Vodafone, Idea converge into Vi in branding exercise amid telecom war

The relaunch is to have a combined brand identity and advertising around it | Photo: Website
Two of the country's popular telecom brands Vodafone and Idea ceased to exist on Monday after the two names were converged into 'Vi' in a branding exercise, which marked the final lap of the merger between the two companies.

 
"Vodafone Idea came together as a merged entity two years ago. We have, since then, focused on integrating two large networks, our people and processes. Today, I am delighted to present Vi, a unified brand," Ravinder Takkar, managing director and chief executive officer, Vodafone Idea, said in a virtual press conference.

 
Pronounced as 'we', the new brand, said Piyush Pandey, chief creative officer, worldwide and executive chairman, India, Ogilvy, was an apt 'metaphor' for the merger. Ogilvy is Vodafone Idea's ad agency. It conceptualised and executed the rebranding.

 
"Vi was created after combining the first two letters of Vodafone and Idea. Vi also signifies togetherness. This is a wonderful way of bringing the two brands together. However, it is the people who decide if advertising is great. I will celebrate when the people do, " Pandey said in a conversation with Business Standard.

Coming within days of Vodafone Idea deciding to raise up to Rs 25,000 crore in funds, experts warn that creating a new brand identity in a competitive market will not be easy.

 
"On paper, Vi is a good attempt to bring two brands together. But the telecom market has become so price-sensitive, that the differentiator is no longer brand imagery. It is how much value for money an operator can give a consumer. That is all that counts," said KV Sridhar, global chief creative officer, Nihilent Hypercollective.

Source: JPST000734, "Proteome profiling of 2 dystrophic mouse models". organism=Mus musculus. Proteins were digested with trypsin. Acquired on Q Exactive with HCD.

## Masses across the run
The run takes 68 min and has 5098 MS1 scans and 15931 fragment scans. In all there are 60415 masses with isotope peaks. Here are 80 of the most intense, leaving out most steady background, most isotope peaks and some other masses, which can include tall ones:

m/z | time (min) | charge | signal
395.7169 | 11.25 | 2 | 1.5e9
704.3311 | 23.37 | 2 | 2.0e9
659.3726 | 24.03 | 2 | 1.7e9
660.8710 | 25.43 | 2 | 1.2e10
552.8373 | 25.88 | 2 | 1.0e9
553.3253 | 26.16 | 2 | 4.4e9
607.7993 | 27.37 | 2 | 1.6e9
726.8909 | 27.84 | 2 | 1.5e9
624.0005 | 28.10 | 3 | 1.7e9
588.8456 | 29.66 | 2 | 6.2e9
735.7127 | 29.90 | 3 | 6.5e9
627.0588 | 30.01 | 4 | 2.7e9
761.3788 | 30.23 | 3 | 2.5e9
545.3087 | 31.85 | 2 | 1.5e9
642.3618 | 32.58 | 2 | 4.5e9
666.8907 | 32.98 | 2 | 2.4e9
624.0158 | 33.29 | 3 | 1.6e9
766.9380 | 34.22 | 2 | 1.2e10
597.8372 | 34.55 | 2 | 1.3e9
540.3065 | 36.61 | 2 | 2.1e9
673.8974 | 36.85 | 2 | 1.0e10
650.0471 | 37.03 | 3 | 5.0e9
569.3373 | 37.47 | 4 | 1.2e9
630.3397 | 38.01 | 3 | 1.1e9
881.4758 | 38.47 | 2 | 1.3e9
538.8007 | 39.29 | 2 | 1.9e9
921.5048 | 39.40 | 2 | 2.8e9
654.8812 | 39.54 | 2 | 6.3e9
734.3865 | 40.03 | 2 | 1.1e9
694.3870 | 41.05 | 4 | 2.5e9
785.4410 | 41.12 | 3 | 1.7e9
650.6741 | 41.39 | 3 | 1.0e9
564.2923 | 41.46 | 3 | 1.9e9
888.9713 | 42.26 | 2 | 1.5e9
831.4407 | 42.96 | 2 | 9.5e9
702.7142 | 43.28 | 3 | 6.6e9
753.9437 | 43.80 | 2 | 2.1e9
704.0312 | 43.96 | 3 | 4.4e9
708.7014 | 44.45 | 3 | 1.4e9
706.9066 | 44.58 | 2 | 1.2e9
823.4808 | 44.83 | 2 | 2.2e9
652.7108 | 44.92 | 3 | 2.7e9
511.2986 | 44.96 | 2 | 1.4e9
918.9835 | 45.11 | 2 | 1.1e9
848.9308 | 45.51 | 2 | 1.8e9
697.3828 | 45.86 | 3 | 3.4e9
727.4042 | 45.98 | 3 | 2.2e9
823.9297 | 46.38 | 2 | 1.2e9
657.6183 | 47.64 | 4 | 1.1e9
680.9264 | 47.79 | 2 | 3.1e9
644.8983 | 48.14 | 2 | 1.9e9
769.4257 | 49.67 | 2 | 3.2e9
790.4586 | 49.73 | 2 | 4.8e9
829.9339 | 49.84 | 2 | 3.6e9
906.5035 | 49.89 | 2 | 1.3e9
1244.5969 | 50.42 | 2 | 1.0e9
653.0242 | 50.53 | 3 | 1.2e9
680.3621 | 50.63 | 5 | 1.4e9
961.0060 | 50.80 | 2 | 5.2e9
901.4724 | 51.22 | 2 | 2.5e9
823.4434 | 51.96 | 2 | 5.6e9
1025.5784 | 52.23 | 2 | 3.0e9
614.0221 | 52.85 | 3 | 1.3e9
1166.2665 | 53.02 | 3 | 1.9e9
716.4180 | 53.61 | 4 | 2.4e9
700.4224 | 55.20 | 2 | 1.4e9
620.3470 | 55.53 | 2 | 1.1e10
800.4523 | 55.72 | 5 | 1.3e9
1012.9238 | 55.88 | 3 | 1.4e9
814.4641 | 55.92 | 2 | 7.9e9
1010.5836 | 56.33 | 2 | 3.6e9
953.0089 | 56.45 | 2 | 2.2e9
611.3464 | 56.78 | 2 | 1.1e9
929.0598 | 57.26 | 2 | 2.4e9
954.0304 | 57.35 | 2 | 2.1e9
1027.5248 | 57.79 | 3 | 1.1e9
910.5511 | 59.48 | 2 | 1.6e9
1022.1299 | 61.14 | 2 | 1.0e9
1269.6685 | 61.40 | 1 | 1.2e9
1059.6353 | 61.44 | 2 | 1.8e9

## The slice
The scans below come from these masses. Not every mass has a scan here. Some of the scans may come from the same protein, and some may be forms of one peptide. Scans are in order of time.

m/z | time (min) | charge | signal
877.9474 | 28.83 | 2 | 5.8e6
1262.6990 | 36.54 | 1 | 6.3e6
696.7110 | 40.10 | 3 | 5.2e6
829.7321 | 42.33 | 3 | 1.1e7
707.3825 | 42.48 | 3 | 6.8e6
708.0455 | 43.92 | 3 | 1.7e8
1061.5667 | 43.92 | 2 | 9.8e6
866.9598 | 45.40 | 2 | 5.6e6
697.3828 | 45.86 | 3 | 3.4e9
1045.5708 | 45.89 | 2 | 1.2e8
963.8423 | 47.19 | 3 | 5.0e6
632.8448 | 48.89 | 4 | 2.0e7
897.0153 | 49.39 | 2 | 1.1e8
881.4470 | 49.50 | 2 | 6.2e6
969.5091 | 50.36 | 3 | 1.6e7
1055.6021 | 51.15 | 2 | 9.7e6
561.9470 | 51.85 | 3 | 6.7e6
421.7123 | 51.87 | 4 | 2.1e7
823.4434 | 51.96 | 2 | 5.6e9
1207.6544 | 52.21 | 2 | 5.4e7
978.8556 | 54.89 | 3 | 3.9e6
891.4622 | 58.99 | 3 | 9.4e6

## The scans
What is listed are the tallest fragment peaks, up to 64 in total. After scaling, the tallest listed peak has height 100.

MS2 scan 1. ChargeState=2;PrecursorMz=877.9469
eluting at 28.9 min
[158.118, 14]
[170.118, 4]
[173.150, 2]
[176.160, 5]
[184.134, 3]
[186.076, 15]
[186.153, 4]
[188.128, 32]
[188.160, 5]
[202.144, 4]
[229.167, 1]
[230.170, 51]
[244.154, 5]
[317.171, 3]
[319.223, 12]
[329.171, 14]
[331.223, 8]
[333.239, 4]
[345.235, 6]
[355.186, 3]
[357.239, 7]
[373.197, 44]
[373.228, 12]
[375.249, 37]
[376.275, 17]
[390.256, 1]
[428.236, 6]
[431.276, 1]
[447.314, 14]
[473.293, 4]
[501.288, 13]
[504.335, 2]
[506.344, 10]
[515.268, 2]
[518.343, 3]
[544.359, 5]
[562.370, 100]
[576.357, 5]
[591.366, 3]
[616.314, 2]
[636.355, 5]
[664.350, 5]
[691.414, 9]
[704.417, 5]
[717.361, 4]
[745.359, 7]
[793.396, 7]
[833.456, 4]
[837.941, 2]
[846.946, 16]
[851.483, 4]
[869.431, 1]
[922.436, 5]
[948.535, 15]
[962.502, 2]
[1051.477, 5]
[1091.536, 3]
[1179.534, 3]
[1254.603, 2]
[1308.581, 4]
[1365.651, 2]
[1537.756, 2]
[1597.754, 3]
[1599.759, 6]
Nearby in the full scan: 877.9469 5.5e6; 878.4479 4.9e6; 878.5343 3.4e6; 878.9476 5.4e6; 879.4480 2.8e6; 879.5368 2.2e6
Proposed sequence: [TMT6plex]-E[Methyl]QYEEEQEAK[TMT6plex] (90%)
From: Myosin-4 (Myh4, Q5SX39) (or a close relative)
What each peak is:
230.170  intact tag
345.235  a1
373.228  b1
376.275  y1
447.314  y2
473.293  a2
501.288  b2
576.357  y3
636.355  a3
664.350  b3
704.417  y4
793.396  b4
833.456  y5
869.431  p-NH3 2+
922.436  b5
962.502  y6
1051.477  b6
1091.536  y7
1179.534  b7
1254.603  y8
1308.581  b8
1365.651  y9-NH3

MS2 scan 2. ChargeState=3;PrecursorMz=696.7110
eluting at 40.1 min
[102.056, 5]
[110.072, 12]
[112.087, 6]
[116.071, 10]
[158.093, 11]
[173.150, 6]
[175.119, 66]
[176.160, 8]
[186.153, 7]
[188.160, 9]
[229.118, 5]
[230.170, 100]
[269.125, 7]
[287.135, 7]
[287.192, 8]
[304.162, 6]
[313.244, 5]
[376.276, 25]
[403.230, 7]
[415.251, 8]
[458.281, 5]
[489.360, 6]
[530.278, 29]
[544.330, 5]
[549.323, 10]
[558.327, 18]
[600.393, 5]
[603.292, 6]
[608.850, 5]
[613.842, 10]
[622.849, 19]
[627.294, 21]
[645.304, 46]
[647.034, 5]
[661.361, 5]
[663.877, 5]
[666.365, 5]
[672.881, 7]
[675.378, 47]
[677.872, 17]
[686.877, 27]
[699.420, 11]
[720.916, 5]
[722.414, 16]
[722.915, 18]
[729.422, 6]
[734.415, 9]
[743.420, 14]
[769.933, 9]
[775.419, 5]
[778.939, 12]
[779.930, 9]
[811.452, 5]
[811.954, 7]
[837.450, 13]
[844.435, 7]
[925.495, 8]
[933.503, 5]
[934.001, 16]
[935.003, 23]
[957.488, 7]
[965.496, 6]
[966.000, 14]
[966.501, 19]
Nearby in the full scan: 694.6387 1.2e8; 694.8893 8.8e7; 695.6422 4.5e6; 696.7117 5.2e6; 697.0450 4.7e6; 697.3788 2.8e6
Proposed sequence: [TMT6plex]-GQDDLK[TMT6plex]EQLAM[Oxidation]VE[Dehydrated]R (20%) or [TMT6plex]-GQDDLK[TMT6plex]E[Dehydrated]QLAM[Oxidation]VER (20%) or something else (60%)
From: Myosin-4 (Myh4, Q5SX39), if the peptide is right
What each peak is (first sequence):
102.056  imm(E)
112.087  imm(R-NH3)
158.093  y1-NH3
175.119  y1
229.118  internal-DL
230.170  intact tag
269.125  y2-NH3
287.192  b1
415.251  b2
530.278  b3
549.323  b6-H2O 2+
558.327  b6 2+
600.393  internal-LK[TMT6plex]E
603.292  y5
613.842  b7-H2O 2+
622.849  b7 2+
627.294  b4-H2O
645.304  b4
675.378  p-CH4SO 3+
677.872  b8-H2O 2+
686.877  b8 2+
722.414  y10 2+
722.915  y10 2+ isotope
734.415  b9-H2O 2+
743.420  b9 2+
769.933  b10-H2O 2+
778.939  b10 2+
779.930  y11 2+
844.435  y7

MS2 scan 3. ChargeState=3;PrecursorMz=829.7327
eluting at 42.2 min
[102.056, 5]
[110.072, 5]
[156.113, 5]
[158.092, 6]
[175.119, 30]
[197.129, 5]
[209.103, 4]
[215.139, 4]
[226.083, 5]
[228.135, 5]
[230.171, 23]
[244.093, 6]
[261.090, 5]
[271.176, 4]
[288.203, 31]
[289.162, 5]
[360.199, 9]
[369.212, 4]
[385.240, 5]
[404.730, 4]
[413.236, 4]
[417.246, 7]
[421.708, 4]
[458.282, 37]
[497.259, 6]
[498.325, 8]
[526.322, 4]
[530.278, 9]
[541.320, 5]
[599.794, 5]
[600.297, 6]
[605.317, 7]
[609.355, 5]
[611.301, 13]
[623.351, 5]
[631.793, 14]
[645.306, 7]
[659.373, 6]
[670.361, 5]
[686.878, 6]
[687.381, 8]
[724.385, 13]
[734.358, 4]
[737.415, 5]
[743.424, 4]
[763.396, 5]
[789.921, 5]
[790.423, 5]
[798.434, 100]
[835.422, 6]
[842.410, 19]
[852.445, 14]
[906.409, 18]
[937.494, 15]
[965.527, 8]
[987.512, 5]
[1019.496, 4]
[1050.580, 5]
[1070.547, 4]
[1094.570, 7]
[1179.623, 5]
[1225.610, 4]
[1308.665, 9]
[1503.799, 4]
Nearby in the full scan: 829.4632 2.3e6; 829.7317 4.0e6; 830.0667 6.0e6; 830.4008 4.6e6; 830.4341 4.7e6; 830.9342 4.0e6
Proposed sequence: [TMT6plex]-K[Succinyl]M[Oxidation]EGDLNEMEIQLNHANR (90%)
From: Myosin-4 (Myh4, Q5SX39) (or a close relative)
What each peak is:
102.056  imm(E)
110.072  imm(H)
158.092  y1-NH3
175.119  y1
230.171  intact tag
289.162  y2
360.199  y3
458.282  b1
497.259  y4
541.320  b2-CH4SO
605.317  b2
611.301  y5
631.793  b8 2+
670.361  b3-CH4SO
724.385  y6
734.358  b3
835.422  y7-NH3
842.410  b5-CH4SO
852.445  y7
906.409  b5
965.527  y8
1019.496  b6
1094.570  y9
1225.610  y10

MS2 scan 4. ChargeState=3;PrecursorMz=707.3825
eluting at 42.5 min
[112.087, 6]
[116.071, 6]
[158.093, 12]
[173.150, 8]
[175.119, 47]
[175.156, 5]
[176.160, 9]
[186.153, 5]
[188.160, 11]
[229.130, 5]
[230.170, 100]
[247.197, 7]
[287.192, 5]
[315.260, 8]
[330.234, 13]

The largest telecom operator in the country at the time of its merger, Vodafone Idea has steadily lost customers to Reliance Jio in the last two years. Jio now has nearly 400 million subscribers and provides voice and data plans at competitive rates. Jio, say experts, is credited with increasing the accessibility of mobile data in the country as well as pushing affordable Jio phones to consumers.

Bharti Airtel is the other key competitor in the market, having positioned itself as a brand that listens to people and addresses network and other related issues. Airtel's latest ad campaign, for instance, speaks about how the brand wishes to resolve every customer query and learn from its mistakes.

K S Chakravarthy, co-founder and chief creative officer, Tidal7 Brand and Digital, says Vi will have to identify a unique selling proposition amid two strong rivals.

"Vi will have to say something very distinct, if it has to stand out in a market, where one rival is offering the best price and the other is speaking about resolving connectivity issues. This is by no means easy because identifying new talking points in a cut-throat market such as telecom is a challenge," he said.

 
Yet, Vodafone Idea appears to have made up its mind on doing just that, with Thakkar saying that brand integration would help the firm offer an enhanced digital experience.

 
"The brand unification sets us on our future journey to offer world class digital experiences on our 4G network," he said.

 
Some experts say that Ogilvy, a long-time agency partner of Vodafone, may dip into its marketing manual and experience for the current iteration, having executed four transitions in the past for the brand.

 
First launched as Max Touch in 1994, the telecom brand became Orange in 2000, making way for Hutch in 2005, which eventually changed to Vodafone in 2007. Vodafone was positioned as a premium brand, while Idea had mass appeal.

 
Those lines have now got blurred with Vi.

 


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